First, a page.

JUBA – Geneva-based think-tank Small Arms Survey (SAS) released a 2012 report ‘Women’s Security in South Sudan’. The report said, “South Sudan has the worst reported maternal mortality rate in the world.” The national survey that was carried out in 2006 saying “2,054 deaths per 100,000 live births may have been an underestimation.”
Caroline Delany, a health specialist with the Canadian International Development Agency (CIDA) in South Sudan said, “more women die in child birth, per capita, in South Sudan, than in any country in the world.” Canadian International Development Agency (CIDA) in South Sudan funded a raft of maternal health programmes. CIDA strives for human rights, democracy, good governance and supports gender equality.
The report added “many deaths are not reported, in part because 90 percent of women give birth away from formal medical facilities and without the help of professionally trained assistants.”
“One in seven South Sudanese women will die in pregnancy or childbirth, often because of infections (from puerperal fever and retained placenta), haemorrhaging, or obstructed births, with a lack of access to healthcare facilities playing a large role in their deaths,” SAS found.
"When we talk about security in South Sudan there is a tendency to focus on issues such as guns and militia groups. But real human security means protection from anything that threatens health and wellbeing. In South Sudan there is nothing that poses greater threat to a woman's life than getting pregnant," says Small Arms Survey (SAS) researcher Lydia Stone.
“Midwives can prevent up to 90 percent of maternal deaths where they are authorized to practice their competencies and play a full role during pregnancy, childbirth and after birth,” the UN Population Fund (UNFPA) in South Sudan said in a May report on maternal mortality.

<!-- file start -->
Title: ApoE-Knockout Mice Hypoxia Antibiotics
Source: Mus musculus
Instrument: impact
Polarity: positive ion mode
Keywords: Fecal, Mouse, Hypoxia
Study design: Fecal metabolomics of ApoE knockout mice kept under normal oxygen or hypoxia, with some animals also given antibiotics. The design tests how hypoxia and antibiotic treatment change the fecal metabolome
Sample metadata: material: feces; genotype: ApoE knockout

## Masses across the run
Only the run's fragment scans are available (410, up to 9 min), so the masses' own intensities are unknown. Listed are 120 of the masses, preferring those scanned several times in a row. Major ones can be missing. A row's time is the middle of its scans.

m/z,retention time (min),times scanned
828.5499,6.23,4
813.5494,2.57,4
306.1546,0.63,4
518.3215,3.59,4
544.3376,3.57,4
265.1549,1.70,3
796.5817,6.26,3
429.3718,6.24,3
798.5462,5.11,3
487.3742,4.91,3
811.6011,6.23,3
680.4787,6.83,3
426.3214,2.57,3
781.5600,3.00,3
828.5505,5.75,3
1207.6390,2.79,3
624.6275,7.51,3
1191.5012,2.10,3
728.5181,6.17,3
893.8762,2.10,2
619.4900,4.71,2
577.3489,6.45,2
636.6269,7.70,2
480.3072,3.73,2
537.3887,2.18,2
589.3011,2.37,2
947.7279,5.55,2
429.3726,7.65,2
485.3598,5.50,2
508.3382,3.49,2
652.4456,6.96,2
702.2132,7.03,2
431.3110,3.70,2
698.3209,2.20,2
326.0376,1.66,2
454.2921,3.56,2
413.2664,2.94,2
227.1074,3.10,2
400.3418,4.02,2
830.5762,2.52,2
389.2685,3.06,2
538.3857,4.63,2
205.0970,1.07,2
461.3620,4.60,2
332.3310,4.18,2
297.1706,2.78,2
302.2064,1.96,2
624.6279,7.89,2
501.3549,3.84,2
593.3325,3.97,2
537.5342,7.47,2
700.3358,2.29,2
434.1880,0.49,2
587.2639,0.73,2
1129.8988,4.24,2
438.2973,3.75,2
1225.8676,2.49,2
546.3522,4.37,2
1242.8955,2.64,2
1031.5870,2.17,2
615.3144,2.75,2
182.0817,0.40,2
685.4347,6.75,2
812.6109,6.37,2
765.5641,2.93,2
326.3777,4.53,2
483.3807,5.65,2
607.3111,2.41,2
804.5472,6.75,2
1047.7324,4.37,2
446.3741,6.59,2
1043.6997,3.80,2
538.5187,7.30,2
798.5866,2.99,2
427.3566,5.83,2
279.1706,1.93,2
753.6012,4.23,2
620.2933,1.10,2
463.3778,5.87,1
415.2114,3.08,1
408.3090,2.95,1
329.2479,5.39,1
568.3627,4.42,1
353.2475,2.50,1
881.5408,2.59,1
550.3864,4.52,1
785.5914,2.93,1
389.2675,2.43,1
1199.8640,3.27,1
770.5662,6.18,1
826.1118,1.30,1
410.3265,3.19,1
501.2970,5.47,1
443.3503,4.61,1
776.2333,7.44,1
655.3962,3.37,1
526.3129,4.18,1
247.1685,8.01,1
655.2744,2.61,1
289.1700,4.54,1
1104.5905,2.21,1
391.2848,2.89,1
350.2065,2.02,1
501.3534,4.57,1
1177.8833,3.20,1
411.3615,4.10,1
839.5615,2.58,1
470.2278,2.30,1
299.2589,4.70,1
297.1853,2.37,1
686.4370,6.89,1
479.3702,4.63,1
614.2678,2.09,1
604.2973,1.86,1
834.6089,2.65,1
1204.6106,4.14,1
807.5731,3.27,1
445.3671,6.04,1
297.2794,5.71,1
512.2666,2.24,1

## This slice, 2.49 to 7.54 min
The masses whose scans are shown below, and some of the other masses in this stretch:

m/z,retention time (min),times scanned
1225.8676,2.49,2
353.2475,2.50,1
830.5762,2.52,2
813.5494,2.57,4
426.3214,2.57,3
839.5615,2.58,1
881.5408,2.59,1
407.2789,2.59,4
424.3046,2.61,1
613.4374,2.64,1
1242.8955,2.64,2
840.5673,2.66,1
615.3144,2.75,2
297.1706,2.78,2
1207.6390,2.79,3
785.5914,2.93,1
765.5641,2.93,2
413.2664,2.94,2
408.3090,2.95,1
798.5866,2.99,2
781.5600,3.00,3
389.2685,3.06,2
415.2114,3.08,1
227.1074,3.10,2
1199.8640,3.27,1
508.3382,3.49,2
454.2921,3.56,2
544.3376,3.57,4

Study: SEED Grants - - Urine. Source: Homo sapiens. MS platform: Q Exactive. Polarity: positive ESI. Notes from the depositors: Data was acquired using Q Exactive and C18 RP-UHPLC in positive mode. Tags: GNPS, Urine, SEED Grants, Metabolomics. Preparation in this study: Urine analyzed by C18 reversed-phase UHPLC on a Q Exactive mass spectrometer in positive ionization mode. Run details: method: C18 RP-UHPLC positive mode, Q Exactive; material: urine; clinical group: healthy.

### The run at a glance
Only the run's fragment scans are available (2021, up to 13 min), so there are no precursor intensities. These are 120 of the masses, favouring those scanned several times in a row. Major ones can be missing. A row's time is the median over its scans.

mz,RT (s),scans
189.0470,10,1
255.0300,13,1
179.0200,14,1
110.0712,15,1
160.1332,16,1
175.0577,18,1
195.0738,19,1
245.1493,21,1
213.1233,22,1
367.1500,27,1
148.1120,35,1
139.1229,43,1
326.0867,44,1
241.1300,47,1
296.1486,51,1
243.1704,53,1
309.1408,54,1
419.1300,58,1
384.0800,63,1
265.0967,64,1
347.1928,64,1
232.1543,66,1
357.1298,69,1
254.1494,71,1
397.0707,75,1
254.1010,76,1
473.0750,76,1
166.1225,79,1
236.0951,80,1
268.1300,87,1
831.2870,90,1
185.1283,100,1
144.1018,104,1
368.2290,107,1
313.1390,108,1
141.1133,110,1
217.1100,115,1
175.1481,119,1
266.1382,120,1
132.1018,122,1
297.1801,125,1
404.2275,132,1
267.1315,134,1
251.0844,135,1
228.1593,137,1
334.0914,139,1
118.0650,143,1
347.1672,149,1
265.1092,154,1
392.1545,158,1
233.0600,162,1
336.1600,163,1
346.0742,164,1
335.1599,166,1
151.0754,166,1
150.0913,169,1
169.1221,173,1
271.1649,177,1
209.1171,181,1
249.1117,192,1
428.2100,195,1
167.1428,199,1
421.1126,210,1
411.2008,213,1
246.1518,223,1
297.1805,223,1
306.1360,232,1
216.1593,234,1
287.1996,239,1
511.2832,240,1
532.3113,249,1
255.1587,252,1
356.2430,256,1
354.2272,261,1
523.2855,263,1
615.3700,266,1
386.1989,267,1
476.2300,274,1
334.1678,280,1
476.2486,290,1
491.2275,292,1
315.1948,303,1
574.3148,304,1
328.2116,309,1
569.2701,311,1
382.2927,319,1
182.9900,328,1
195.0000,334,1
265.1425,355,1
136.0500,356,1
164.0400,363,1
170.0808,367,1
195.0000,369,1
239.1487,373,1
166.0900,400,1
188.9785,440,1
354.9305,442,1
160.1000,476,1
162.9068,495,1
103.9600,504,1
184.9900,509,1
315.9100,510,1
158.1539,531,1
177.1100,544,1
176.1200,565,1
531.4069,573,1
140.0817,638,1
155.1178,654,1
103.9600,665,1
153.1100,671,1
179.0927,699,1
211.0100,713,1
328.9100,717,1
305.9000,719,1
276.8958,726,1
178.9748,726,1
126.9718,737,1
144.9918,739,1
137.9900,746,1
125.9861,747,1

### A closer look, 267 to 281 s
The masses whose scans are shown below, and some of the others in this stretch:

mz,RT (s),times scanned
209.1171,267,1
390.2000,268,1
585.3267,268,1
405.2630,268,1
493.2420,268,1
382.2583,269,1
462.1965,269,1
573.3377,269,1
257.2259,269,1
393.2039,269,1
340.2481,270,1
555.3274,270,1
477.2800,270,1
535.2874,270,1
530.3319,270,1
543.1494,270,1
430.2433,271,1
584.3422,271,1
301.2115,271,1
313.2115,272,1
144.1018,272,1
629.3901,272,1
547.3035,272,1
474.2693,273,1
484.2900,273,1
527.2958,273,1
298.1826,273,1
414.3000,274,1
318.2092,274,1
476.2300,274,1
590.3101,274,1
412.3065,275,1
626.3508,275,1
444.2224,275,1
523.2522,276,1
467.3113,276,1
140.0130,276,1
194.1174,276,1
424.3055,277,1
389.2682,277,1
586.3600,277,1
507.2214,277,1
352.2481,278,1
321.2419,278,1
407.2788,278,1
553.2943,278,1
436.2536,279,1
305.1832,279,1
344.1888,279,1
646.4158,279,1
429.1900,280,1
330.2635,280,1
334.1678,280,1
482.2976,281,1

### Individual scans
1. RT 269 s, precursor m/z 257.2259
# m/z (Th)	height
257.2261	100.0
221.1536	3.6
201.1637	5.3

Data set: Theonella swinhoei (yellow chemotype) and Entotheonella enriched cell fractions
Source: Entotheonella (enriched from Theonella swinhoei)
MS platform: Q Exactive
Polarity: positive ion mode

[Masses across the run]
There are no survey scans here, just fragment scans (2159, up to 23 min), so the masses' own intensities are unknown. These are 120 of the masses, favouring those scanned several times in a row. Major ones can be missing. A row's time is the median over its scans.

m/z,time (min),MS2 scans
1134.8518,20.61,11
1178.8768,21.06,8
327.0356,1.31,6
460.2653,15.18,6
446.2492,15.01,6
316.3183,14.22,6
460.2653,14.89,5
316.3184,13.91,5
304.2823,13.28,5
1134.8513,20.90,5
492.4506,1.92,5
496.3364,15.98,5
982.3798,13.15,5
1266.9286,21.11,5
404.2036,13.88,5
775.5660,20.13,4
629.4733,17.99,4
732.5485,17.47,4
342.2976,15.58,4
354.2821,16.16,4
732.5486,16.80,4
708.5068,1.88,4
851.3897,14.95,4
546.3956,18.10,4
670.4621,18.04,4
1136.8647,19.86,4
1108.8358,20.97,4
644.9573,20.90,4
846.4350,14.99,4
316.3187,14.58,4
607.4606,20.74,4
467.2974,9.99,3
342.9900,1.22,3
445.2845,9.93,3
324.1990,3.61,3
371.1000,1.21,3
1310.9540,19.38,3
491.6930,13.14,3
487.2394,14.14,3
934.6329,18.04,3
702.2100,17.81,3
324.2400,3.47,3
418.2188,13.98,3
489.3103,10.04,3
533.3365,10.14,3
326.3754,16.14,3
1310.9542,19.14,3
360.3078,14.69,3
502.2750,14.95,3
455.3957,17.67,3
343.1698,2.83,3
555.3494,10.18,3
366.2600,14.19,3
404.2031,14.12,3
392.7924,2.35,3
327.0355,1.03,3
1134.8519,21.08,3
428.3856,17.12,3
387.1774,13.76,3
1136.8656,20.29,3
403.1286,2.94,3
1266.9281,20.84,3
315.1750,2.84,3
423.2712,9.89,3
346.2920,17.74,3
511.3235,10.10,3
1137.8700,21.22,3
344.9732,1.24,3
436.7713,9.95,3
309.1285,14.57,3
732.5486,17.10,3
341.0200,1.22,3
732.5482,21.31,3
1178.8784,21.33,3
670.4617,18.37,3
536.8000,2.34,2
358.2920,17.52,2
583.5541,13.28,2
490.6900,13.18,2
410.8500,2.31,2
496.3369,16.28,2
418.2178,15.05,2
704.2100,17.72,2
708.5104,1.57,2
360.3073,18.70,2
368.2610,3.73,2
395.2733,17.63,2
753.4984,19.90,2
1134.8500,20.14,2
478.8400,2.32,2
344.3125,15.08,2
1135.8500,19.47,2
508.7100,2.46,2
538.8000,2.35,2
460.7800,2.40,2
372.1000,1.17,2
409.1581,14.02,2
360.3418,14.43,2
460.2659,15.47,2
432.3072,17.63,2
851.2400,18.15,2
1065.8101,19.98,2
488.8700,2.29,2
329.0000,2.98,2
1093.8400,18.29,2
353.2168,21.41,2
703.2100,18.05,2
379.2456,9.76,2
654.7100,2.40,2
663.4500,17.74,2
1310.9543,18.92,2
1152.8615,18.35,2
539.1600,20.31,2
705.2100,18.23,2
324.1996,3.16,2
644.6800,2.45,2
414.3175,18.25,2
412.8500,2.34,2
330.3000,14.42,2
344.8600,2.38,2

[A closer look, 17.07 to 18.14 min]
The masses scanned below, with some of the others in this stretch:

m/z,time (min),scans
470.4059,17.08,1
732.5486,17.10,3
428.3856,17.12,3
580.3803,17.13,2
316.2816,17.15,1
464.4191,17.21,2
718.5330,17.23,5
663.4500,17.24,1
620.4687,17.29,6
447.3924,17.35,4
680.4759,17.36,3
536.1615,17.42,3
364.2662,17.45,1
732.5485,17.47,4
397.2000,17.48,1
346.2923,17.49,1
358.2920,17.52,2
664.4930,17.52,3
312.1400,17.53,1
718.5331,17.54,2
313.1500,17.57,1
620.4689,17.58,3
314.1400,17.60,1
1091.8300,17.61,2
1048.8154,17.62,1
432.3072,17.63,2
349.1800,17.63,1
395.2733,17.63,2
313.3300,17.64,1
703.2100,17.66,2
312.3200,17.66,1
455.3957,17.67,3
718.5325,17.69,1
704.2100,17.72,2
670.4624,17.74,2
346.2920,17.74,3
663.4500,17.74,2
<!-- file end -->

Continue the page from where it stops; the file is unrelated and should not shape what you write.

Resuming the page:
At the maternity ward in Juba Teaching Hospital, staff members say there are not enough (or the right) drugs, and never enough trained staff.
Julia Amatoko who is one of the registered midwives in South Sudan said, “We are just a few and a lot of mothers are coming.” “The beds are not enough for the mothers, she added. “We have just eight beds for the first stage of labour and for the post-natal mother,” she said.
UNFPA report that South Sudan has just eight registered midwives therefore lack of professional midwives in the community caused needles death Amatoko said. “Those who are TBA’s are not able to cope with the serious cases, like when the mothers have post-partum haemorrhage,” she continued.
Giving birth even at the country’s leading hospital is a lottery, especially at night. “I’ve been here for three months, and two mothers died, in the night,” she said, due to a lack of human resources.
In South Sudan, girls are often married off in their early teens, the number of children they have is often not up to them.
“A married woman of childbearing age is expected to become pregnant at least once every three years, and to continue until menopause,” the SAS report found.
The Upper Nile Times